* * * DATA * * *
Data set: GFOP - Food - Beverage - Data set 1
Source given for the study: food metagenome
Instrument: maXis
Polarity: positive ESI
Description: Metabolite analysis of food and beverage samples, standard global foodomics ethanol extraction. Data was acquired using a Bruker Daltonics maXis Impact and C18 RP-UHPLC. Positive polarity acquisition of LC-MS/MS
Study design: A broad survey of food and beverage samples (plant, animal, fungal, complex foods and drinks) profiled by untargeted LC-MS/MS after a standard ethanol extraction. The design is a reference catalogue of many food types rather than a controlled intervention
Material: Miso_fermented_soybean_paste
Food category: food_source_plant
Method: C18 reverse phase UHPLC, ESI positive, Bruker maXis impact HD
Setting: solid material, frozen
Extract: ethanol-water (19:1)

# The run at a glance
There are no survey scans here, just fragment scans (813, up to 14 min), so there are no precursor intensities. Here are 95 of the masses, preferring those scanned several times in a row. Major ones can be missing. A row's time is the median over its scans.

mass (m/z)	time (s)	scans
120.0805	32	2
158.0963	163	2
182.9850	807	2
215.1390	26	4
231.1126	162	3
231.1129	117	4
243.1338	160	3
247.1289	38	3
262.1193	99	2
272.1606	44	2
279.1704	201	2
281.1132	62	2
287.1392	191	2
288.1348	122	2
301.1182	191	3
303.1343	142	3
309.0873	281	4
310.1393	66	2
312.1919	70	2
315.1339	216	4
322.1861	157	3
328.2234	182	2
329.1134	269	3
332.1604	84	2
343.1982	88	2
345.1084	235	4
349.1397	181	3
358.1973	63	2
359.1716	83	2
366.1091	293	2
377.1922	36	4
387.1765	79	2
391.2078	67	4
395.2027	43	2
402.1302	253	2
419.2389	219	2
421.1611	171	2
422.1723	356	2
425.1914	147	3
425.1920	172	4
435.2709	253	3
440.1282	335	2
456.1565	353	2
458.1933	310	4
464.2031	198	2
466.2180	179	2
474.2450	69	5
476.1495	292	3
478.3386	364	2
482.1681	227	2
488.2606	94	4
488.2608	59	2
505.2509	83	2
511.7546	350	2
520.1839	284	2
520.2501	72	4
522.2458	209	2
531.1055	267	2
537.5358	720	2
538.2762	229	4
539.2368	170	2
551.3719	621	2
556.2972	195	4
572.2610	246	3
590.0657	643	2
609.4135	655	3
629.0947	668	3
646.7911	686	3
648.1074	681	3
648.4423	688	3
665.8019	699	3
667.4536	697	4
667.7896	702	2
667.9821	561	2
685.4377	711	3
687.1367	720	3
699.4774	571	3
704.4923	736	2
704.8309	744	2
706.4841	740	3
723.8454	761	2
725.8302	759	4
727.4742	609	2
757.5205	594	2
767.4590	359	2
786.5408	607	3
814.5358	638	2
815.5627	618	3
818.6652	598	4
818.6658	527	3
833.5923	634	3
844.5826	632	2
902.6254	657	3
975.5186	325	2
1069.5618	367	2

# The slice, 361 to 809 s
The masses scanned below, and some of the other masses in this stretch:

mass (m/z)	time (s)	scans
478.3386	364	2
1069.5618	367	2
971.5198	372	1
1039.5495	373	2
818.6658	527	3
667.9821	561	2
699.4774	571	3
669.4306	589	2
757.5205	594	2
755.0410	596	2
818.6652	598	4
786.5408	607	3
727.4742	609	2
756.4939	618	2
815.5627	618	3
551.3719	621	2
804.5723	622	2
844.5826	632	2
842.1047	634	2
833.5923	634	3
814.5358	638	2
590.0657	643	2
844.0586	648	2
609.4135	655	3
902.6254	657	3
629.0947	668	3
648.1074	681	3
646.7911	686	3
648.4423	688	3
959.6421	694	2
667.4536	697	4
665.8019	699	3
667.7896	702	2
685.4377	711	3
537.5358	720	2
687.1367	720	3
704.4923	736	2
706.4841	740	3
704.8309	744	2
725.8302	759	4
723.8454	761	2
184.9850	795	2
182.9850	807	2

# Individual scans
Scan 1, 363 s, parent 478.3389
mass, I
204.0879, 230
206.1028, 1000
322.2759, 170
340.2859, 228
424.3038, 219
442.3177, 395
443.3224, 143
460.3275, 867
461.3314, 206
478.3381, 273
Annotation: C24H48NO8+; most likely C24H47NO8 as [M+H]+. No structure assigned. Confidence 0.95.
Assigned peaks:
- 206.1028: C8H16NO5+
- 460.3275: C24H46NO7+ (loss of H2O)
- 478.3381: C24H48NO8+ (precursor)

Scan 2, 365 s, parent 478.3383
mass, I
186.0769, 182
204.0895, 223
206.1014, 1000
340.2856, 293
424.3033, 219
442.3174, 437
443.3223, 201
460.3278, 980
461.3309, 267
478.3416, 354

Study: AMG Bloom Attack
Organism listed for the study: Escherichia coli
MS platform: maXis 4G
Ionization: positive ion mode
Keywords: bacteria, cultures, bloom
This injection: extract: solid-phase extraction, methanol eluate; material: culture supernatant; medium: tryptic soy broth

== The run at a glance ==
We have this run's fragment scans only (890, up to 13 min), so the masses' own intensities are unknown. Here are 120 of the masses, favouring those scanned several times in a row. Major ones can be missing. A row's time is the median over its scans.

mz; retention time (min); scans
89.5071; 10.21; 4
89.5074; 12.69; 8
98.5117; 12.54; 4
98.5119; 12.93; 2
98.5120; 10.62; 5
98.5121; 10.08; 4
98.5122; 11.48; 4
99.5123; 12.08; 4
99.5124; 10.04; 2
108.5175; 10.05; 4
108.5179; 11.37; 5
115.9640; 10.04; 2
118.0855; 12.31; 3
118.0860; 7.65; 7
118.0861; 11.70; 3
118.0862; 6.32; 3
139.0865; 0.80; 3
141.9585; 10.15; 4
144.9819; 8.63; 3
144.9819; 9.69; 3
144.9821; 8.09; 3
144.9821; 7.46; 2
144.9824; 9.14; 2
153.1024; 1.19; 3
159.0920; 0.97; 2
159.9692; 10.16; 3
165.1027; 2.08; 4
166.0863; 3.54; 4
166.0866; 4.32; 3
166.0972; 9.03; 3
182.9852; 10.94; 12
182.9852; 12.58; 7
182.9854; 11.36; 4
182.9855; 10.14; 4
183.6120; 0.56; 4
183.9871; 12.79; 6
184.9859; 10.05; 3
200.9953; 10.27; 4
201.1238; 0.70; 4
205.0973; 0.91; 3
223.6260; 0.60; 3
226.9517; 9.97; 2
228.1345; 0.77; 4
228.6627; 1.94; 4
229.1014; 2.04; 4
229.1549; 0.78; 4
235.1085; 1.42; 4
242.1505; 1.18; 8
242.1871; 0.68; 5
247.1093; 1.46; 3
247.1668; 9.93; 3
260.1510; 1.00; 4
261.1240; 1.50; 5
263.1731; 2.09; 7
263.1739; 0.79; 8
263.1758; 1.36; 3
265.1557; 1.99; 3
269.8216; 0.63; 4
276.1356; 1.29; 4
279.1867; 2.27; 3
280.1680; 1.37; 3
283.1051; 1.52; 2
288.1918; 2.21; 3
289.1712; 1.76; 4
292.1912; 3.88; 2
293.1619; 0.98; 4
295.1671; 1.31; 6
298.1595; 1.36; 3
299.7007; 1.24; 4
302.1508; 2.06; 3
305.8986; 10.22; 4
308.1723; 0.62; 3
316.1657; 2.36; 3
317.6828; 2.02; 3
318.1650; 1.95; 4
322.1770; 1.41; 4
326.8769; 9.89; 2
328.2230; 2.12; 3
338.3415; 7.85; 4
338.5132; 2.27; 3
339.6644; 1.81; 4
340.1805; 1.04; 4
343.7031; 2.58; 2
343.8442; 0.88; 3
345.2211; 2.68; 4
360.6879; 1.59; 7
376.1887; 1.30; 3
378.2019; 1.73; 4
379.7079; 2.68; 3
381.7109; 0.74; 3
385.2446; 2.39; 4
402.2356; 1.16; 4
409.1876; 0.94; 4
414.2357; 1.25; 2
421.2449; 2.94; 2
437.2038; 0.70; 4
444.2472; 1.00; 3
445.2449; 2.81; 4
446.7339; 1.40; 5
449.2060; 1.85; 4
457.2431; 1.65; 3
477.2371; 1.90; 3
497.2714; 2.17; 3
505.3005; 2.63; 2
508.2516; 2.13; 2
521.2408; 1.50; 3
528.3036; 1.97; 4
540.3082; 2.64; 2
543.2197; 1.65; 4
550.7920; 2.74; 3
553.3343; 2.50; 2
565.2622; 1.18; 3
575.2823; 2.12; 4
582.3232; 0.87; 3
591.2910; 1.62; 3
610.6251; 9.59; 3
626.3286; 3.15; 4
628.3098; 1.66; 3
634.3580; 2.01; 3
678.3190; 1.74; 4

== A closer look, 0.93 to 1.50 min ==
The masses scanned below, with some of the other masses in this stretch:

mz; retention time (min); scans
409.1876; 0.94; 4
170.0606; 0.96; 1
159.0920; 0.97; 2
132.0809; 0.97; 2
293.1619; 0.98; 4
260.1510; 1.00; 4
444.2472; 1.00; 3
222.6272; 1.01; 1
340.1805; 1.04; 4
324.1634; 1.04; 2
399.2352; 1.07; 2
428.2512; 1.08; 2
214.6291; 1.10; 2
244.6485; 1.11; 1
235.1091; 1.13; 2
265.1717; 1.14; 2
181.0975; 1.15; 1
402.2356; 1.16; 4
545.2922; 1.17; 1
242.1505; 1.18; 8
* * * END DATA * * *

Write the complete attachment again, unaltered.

Data set: GFOP - Food - Beverage - Data set 1
Source given for the study: food metagenome
Instrument: maXis
Polarity: positive ESI
Description: Metabolite analysis of food and beverage samples, standard global foodomics ethanol extraction. Data was acquired using a Bruker Daltonics maXis Impact and C18 RP-UHPLC. Positive polarity acquisition of LC-MS/MS
Study design: A broad survey of food and beverage samples (plant, animal, fungal, complex foods and drinks) profiled by untargeted LC-MS/MS after a standard ethanol extraction. The design is a reference catalogue of many food types rather than a controlled intervention
Material: Miso_fermented_soybean_paste
Food category: food_source_plant
Method: C18 reverse phase UHPLC, ESI positive, Bruker maXis impact HD
Setting: solid material, frozen
Extract: ethanol-water (19:1)

# The run at a glance
There are no survey scans here, just fragment scans (813, up to 14 min), so there are no precursor intensities. Here are 95 of the masses, preferring those scanned several times in a row. Major ones can be missing. A row's time is the median over its scans.

mass (m/z)	time (s)	scans
120.0805	32	2
158.0963	163	2
182.9850	807	2
215.1390	26	4
231.1126	162	3
231.1129	117	4
243.1338	160	3
247.1289	38	3
262.1193	99	2
272.1606	44	2
279.1704	201	2
281.1132	62	2
287.1392	191	2
288.1348	122	2
301.1182	191	3
303.1343	142	3
309.0873	281	4
310.1393	66	2
312.1919	70	2
315.1339	216	4
322.1861	157	3
328.2234	182	2
329.1134	269	3
332.1604	84	2
343.1982	88	2
345.1084	235	4
349.1397	181	3
358.1973	63	2
359.1716	83	2
366.1091	293	2
377.1922	36	4
387.1765	79	2
391.2078	67	4
395.2027	43	2
402.1302	253	2
419.2389	219	2
421.1611	171	2
422.1723	356	2
425.1914	147	3
425.1920	172	4
435.2709	253	3
440.1282	335	2
456.1565	353	2
458.1933	310	4
464.2031	198	2
466.2180	179	2
474.2450	69	5
476.1495	292	3
478.3386	364	2
482.1681	227	2
488.2606	94	4
488.2608	59	2
505.2509	83	2
511.7546	350	2
520.1839	284	2
520.2501	72	4
522.2458	209	2
531.1055	267	2
537.5358	720	2
538.2762	229	4
539.2368	170	2
551.3719	621	2
556.2972	195	4
572.2610	246	3
590.0657	643	2
609.4135	655	3
629.0947	668	3
646.7911	686	3
648.1074	681	3
648.4423	688	3
665.8019	699	3
667.4536	697	4
667.7896	702	2
667.9821	561	2
685.4377	711	3
687.1367	720	3
699.4774	571	3
704.4923	736	2
704.8309	744	2
706.4841	740	3
723.8454	761	2
725.8302	759	4
727.4742	609	2
757.5205	594	2
767.4590	359	2
786.5408	607	3
814.5358	638	2
815.5627	618	3
818.6652	598	4
818.6658	527	3
833.5923	634	3
844.5826	632	2
902.6254	657	3
975.5186	325	2
1069.5618	367	2

# The slice, 361 to 809 s
The masses scanned below, and some of the other masses in this stretch:

mass (m/z)	time (s)	scans
478.3386	364	2
1069.5618	367	2
971.5198	372	1
1039.5495	373	2
818.6658	527	3
667.9821	561	2
699.4774	571	3
669.4306	589	2
757.5205	594	2
755.0410	596	2
818.6652	598	4
786.5408	607	3
727.4742	609	2
756.4939	618	2
815.5627	618	3
551.3719	621	2
804.5723	622	2
844.5826	632	2
842.1047	634	2
833.5923	634	3
814.5358	638	2
590.0657	643	2
844.0586	648	2
609.4135	655	3
902.6254	657	3
629.0947	668	3
648.1074	681	3
646.7911	686	3
648.4423	688	3
959.6421	694	2
667.4536	697	4
665.8019	699	3
667.7896	702	2
685.4377	711	3
537.5358	720	2
687.1367	720	3
704.4923	736	2
706.4841	740	3
704.8309	744	2
725.8302	759	4
723.8454	761	2
184.9850	795	2
182.9850	807	2

# Individual scans
Scan 1, 363 s, parent 478.3389
mass, I
204.0879, 230
206.1028, 1000
322.2759, 170
340.2859, 228
424.3038, 219
442.3177, 395
443.3224, 143
460.3275, 867
461.3314, 206
478.3381, 273
Annotation: C24H48NO8+; most likely C24H47NO8 as [M+H]+. No structure assigned. Confidence 0.95.
Assigned peaks:
- 206.1028: C8H16NO5+
- 460.3275: C24H46NO7+ (loss of H2O)
- 478.3381: C24H48NO8+ (precursor)

Scan 2, 365 s, parent 478.3383
mass, I
186.0769, 182
204.0895, 223
206.1014, 1000
340.2856, 293
424.3033, 219
442.3174, 437
443.3223, 201
460.3278, 980
461.3309, 267
478.3416, 354

Study: AMG Bloom Attack
Organism listed for the study: Escherichia coli
MS platform: maXis 4G
Ionization: positive ion mode
Keywords: bacteria, cultures, bloom
This injection: extract: solid-phase extraction, methanol eluate; material: culture supernatant; medium: tryptic soy broth

== The run at a glance ==
We have this run's fragment scans only (890, up to 13 min), so the masses' own intensities are unknown. Here are 120 of the masses, favouring those scanned several times in a row. Major ones can be missing. A row's time is the median over its scans.

mz; retention time (min); scans
89.5071; 10.21; 4
89.5074; 12.69; 8
98.5117; 12.54; 4
98.5119; 12.93; 2
98.5120; 10.62; 5
98.5121; 10.08; 4
98.5122; 11.48; 4
99.5123; 12.08; 4
99.5124; 10.04; 2
108.5175; 10.05; 4
108.5179; 11.37; 5
115.9640; 10.04; 2
118.0855; 12.31; 3
118.0860; 7.65; 7
118.0861; 11.70; 3
118.0862; 6.32; 3
139.0865; 0.80; 3
141.9585; 10.15; 4
144.9819; 8.63; 3
144.9819; 9.69; 3
144.9821; 8.09; 3
144.9821; 7.46; 2
144.9824; 9.14; 2
153.1024; 1.19; 3
159.0920; 0.97; 2
159.9692; 10.16; 3
165.1027; 2.08; 4
166.0863; 3.54; 4
166.0866; 4.32; 3
166.0972; 9.03; 3
182.9852; 10.94; 12
182.9852; 12.58; 7
182.9854; 11.36; 4
182.9855; 10.14; 4
183.6120; 0.56; 4
183.9871; 12.79; 6
184.9859; 10.05; 3
200.9953; 10.27; 4
201.1238; 0.70; 4
205.0973; 0.91; 3
223.6260; 0.60; 3
226.9517; 9.97; 2
228.1345; 0.77; 4
228.6627; 1.94; 4
229.1014; 2.04; 4
229.1549; 0.78; 4
235.1085; 1.42; 4
242.1505; 1.18; 8
242.1871; 0.68; 5
247.1093; 1.46; 3
247.1668; 9.93; 3
260.1510; 1.00; 4
261.1240; 1.50; 5
263.1731; 2.09; 7
263.1739; 0.79; 8
263.1758; 1.36; 3
265.1557; 1.99; 3
269.8216; 0.63; 4
276.1356; 1.29; 4
279.1867; 2.27; 3
280.1680; 1.37; 3
283.1051; 1.52; 2
288.1918; 2.21; 3
289.1712; 1.76; 4
292.1912; 3.88; 2
293.1619; 0.98; 4
295.1671; 1.31; 6
298.1595; 1.36; 3
299.7007; 1.24; 4
302.1508; 2.06; 3
305.8986; 10.22; 4
308.1723; 0.62; 3
316.1657; 2.36; 3
317.6828; 2.02; 3
318.1650; 1.95; 4
322.1770; 1.41; 4
326.8769; 9.89; 2
328.2230; 2.12; 3
338.3415; 7.85; 4
338.5132; 2.27; 3
339.6644; 1.81; 4
340.1805; 1.04; 4
343.7031; 2.58; 2
343.8442; 0.88; 3
345.2211; 2.68; 4
360.6879; 1.59; 7
376.1887; 1.30; 3
378.2019; 1.73; 4
379.7079; 2.68; 3
381.7109; 0.74; 3
385.2446; 2.39; 4
402.2356; 1.16; 4
409.1876; 0.94; 4
414.2357; 1.25; 2
421.2449; 2.94; 2
437.2038; 0.70; 4
444.2472; 1.00; 3
445.2449; 2.81; 4
446.7339; 1.40; 5
449.2060; 1.85; 4
457.2431; 1.65; 3
477.2371; 1.90; 3
497.2714; 2.17; 3
505.3005; 2.63; 2
508.2516; 2.13; 2
521.2408; 1.50; 3
528.3036; 1.97; 4
540.3082; 2.64; 2
543.2197; 1.65; 4
550.7920; 2.74; 3
553.3343; 2.50; 2
565.2622; 1.18; 3
575.2823; 2.12; 4
582.3232; 0.87; 3
591.2910; 1.62; 3
610.6251; 9.59; 3
626.3286; 3.15; 4
628.3098; 1.66; 3
634.3580; 2.01; 3
678.3190; 1.74; 4

== A closer look, 0.93 to 1.50 min ==
The masses scanned below, with some of the other masses in this stretch:

mz; retention time (min); scans
409.1876; 0.94; 4
170.0606; 0.96; 1
159.0920; 0.97; 2
132.0809; 0.97; 2
293.1619; 0.98; 4
260.1510; 1.00; 4
444.2472; 1.00; 3
222.6272; 1.01; 1
340.1805; 1.04; 4
324.1634; 1.04; 2
399.2352; 1.07; 2
428.2512; 1.08; 2
214.6291; 1.10; 2
244.6485; 1.11; 1
235.1091; 1.13; 2
265.1717; 1.14; 2
181.0975; 1.15; 1
402.2356; 1.16; 4
545.2922; 1.17; 1
242.1505; 1.18; 8